I am assuming that each of these acts shapes and refines the individual’s personality, allowing new horizons to unfold within it. Again, it is critical to emphasize in this context that there are no universal rules for the influence of such forms of socialization on personality. It is a fallacy to claim that school always leads to aspects of personality such as discipline and education since the individual need not necessarily respond to this intervention with an approving response.

According to of the personality theory being created, another important factor that influences personality formation is culture. Culture, in general, should be seen as a product of social life, but there is no direct connection between living in a society and studying the culture of that society. In the era of globalization, the interstate framework is particularly blurred, and for this reason, the individual is exposed to many manifestations of different cultures from childhood. Personal experience with the cultural sphere generates specific patterns, motifs, and stories in the individual’s consciousness, which can influence future behavior, attitudes, and emotional intelligence.

For example, the coverage of acute social issues in contemporary films and books — racism, tolerance, sexism — is a reflection of the spirit of the era and has an educational function for the audience. For this reason, it is essential to carefully choose the cultural products with which a child will be exposed as a child since the basic psychosocial constructs are established at this age. Another necessary consequence of this aspect is forming a critical eye, which is necessary supposedly for an open-minded, independent personality. Parallel acquaintance with a multitude of cultures allows the construction of the ideas of different peoples and their traditions in the consciousness of the individual, which increases the diversity of perception. Constant travel or the study of new languages and the history of the world can be practices of this approach.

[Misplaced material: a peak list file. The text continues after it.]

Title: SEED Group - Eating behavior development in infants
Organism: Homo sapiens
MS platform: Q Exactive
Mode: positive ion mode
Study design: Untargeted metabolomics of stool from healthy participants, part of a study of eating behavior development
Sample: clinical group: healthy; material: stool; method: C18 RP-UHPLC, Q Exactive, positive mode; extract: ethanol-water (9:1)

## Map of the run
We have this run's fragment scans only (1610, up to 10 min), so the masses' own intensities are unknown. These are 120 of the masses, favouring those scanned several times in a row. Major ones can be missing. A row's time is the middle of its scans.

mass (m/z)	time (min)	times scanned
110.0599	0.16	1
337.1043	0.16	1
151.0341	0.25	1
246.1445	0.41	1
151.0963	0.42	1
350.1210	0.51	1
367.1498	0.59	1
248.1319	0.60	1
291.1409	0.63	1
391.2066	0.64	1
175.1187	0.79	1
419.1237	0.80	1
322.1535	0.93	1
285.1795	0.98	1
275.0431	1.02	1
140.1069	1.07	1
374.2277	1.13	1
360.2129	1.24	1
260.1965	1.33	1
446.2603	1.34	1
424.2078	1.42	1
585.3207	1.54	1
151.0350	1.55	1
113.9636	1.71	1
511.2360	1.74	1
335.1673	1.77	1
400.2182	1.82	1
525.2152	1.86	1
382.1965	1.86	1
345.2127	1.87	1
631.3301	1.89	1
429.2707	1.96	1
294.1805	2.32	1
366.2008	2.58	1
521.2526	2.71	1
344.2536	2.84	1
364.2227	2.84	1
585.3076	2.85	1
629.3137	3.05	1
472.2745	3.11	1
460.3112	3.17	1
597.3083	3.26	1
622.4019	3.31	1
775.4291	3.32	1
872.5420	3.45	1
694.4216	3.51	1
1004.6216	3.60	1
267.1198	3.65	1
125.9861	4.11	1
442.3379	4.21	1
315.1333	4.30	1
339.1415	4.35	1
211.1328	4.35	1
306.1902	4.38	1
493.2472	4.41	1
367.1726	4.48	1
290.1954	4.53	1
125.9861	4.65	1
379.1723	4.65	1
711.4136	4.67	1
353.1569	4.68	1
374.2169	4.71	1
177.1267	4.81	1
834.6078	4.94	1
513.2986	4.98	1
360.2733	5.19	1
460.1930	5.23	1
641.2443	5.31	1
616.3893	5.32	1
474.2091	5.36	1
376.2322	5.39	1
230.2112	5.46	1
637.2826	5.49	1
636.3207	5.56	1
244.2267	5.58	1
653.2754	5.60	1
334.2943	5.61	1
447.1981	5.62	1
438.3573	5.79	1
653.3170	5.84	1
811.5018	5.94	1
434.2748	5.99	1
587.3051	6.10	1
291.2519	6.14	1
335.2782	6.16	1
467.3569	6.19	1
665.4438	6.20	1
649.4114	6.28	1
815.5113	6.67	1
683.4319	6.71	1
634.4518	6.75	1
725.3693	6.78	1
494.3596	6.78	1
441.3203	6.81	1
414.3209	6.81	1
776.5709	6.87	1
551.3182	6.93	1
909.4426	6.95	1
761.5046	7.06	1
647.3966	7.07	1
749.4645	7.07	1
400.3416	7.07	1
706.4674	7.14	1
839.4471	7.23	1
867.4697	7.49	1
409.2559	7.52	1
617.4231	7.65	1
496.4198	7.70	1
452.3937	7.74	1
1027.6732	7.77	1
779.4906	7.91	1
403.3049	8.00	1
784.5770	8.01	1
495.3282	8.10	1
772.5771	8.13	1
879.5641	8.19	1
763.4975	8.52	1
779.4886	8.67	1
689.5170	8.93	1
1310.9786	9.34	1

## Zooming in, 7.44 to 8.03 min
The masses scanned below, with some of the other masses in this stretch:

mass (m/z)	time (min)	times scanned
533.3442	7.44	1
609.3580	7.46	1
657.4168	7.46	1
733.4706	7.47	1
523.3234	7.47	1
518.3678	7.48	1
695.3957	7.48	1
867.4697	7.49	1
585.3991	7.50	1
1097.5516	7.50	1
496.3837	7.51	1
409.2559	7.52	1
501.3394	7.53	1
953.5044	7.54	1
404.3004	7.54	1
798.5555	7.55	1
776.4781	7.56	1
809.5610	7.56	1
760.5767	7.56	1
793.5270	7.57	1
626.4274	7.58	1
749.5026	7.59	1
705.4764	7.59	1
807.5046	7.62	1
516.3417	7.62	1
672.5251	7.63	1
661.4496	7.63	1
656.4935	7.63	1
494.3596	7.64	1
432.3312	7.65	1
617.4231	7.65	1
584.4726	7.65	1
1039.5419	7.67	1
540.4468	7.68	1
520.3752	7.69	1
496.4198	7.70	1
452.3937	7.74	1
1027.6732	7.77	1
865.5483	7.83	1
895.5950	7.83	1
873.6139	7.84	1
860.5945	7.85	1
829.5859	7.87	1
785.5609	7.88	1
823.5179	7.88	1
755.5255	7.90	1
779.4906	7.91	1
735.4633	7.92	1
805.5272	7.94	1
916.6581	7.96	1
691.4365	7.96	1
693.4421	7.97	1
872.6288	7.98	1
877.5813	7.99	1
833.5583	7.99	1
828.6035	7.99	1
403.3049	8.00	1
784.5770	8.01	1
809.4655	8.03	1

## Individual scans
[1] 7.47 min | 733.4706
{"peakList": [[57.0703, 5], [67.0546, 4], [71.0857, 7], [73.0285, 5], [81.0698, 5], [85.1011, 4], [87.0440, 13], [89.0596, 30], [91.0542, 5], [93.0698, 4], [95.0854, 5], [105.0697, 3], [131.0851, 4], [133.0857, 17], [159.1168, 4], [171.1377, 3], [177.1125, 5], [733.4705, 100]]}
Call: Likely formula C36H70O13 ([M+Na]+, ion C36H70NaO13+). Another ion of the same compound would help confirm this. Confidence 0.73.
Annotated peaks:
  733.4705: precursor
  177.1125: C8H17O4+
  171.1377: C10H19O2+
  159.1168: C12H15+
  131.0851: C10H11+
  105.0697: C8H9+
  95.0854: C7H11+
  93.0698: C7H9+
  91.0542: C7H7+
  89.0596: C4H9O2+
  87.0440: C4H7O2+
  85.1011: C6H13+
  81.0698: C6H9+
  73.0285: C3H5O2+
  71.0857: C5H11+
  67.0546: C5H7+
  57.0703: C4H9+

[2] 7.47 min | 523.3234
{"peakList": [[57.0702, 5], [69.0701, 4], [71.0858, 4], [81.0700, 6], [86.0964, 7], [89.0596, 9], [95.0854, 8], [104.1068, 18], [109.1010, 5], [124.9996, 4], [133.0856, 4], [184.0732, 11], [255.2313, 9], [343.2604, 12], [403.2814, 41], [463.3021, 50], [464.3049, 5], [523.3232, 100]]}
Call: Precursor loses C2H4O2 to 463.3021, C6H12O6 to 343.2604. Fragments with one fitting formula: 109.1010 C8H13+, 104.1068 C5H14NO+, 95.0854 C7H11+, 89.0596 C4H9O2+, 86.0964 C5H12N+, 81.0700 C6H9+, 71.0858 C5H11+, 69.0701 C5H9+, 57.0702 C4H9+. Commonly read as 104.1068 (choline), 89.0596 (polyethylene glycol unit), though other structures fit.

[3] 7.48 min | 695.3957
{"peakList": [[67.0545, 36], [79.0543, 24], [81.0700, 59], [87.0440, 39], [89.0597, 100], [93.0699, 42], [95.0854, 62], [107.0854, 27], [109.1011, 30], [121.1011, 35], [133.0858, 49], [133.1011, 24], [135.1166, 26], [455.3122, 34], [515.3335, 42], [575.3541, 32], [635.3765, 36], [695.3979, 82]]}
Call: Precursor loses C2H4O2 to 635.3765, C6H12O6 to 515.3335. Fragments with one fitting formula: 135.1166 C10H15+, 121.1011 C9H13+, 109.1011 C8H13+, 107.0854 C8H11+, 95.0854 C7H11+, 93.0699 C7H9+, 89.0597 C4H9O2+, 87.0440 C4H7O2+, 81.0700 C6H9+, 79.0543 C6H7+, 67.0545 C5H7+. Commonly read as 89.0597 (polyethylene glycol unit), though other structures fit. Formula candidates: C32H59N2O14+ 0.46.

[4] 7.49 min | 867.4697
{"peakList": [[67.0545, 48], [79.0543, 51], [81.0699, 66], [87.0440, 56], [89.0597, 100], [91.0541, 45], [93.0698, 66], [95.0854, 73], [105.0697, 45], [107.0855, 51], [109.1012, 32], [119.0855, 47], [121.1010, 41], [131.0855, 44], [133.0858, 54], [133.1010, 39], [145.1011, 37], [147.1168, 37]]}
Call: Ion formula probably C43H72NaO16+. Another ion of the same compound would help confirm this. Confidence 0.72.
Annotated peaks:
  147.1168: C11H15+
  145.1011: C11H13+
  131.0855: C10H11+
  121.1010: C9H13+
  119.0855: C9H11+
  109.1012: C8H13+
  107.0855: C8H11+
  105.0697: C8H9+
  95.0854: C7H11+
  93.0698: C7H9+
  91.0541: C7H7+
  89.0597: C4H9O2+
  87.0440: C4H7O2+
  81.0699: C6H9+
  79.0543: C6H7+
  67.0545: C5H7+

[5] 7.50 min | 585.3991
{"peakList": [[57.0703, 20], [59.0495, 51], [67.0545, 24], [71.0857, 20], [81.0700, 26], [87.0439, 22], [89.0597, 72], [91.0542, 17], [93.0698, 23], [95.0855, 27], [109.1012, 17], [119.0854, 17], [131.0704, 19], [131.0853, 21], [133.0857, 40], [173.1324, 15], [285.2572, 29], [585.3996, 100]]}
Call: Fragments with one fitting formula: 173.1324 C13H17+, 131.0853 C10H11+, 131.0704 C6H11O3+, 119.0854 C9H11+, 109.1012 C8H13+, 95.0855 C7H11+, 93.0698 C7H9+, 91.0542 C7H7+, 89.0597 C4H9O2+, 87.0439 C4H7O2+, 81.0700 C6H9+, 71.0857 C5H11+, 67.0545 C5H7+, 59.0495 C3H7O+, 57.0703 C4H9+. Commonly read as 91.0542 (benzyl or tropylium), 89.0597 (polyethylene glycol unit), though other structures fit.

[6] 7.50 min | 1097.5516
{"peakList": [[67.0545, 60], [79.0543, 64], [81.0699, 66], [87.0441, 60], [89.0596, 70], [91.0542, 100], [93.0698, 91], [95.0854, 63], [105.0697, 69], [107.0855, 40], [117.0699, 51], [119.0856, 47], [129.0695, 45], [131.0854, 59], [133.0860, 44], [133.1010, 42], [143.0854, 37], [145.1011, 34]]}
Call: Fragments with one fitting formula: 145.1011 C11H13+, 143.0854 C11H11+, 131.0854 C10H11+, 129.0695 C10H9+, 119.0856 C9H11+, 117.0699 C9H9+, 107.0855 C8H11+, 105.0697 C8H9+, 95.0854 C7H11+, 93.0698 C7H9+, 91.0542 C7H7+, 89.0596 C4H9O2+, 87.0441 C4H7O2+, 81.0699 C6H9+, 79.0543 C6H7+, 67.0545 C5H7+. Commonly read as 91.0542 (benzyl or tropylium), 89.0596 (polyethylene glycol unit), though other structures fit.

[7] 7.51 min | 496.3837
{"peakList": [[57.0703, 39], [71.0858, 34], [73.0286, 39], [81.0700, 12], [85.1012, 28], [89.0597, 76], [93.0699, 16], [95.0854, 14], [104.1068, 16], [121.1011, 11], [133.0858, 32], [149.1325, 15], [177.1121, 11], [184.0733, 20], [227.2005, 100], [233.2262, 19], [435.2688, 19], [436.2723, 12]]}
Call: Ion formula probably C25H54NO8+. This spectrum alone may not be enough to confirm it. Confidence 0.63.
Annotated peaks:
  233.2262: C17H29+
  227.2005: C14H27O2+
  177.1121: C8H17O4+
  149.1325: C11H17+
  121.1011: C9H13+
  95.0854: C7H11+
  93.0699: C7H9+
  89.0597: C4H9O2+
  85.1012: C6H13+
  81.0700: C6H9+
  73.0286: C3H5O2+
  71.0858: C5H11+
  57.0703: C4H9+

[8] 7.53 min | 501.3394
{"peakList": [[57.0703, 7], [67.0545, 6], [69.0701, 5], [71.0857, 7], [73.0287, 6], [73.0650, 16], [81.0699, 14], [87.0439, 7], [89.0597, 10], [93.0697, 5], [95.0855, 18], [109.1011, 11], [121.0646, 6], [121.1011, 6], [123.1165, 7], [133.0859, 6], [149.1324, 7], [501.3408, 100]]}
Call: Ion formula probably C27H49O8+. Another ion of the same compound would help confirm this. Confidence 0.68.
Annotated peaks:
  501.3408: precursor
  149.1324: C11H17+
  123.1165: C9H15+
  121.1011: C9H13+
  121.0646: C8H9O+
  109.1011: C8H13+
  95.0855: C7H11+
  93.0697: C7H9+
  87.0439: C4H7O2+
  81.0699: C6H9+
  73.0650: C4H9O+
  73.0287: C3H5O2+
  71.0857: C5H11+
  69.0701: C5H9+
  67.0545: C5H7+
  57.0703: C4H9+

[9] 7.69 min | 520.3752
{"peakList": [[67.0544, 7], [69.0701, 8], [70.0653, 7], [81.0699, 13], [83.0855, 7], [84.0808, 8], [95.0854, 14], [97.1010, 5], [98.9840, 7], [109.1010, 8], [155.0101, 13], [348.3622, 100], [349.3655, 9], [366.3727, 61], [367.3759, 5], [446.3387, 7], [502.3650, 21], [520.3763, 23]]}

Whereas personal socialization and cultural background are forms that determine acquired patterns of personality, according to the theory under development, epigenetics is an innate mechanism. This important comparatively recently discovered fact is that gene interaction determines certain core aspects of personality, whether it be temperament, personality traits, or the ability to respond to stimuli.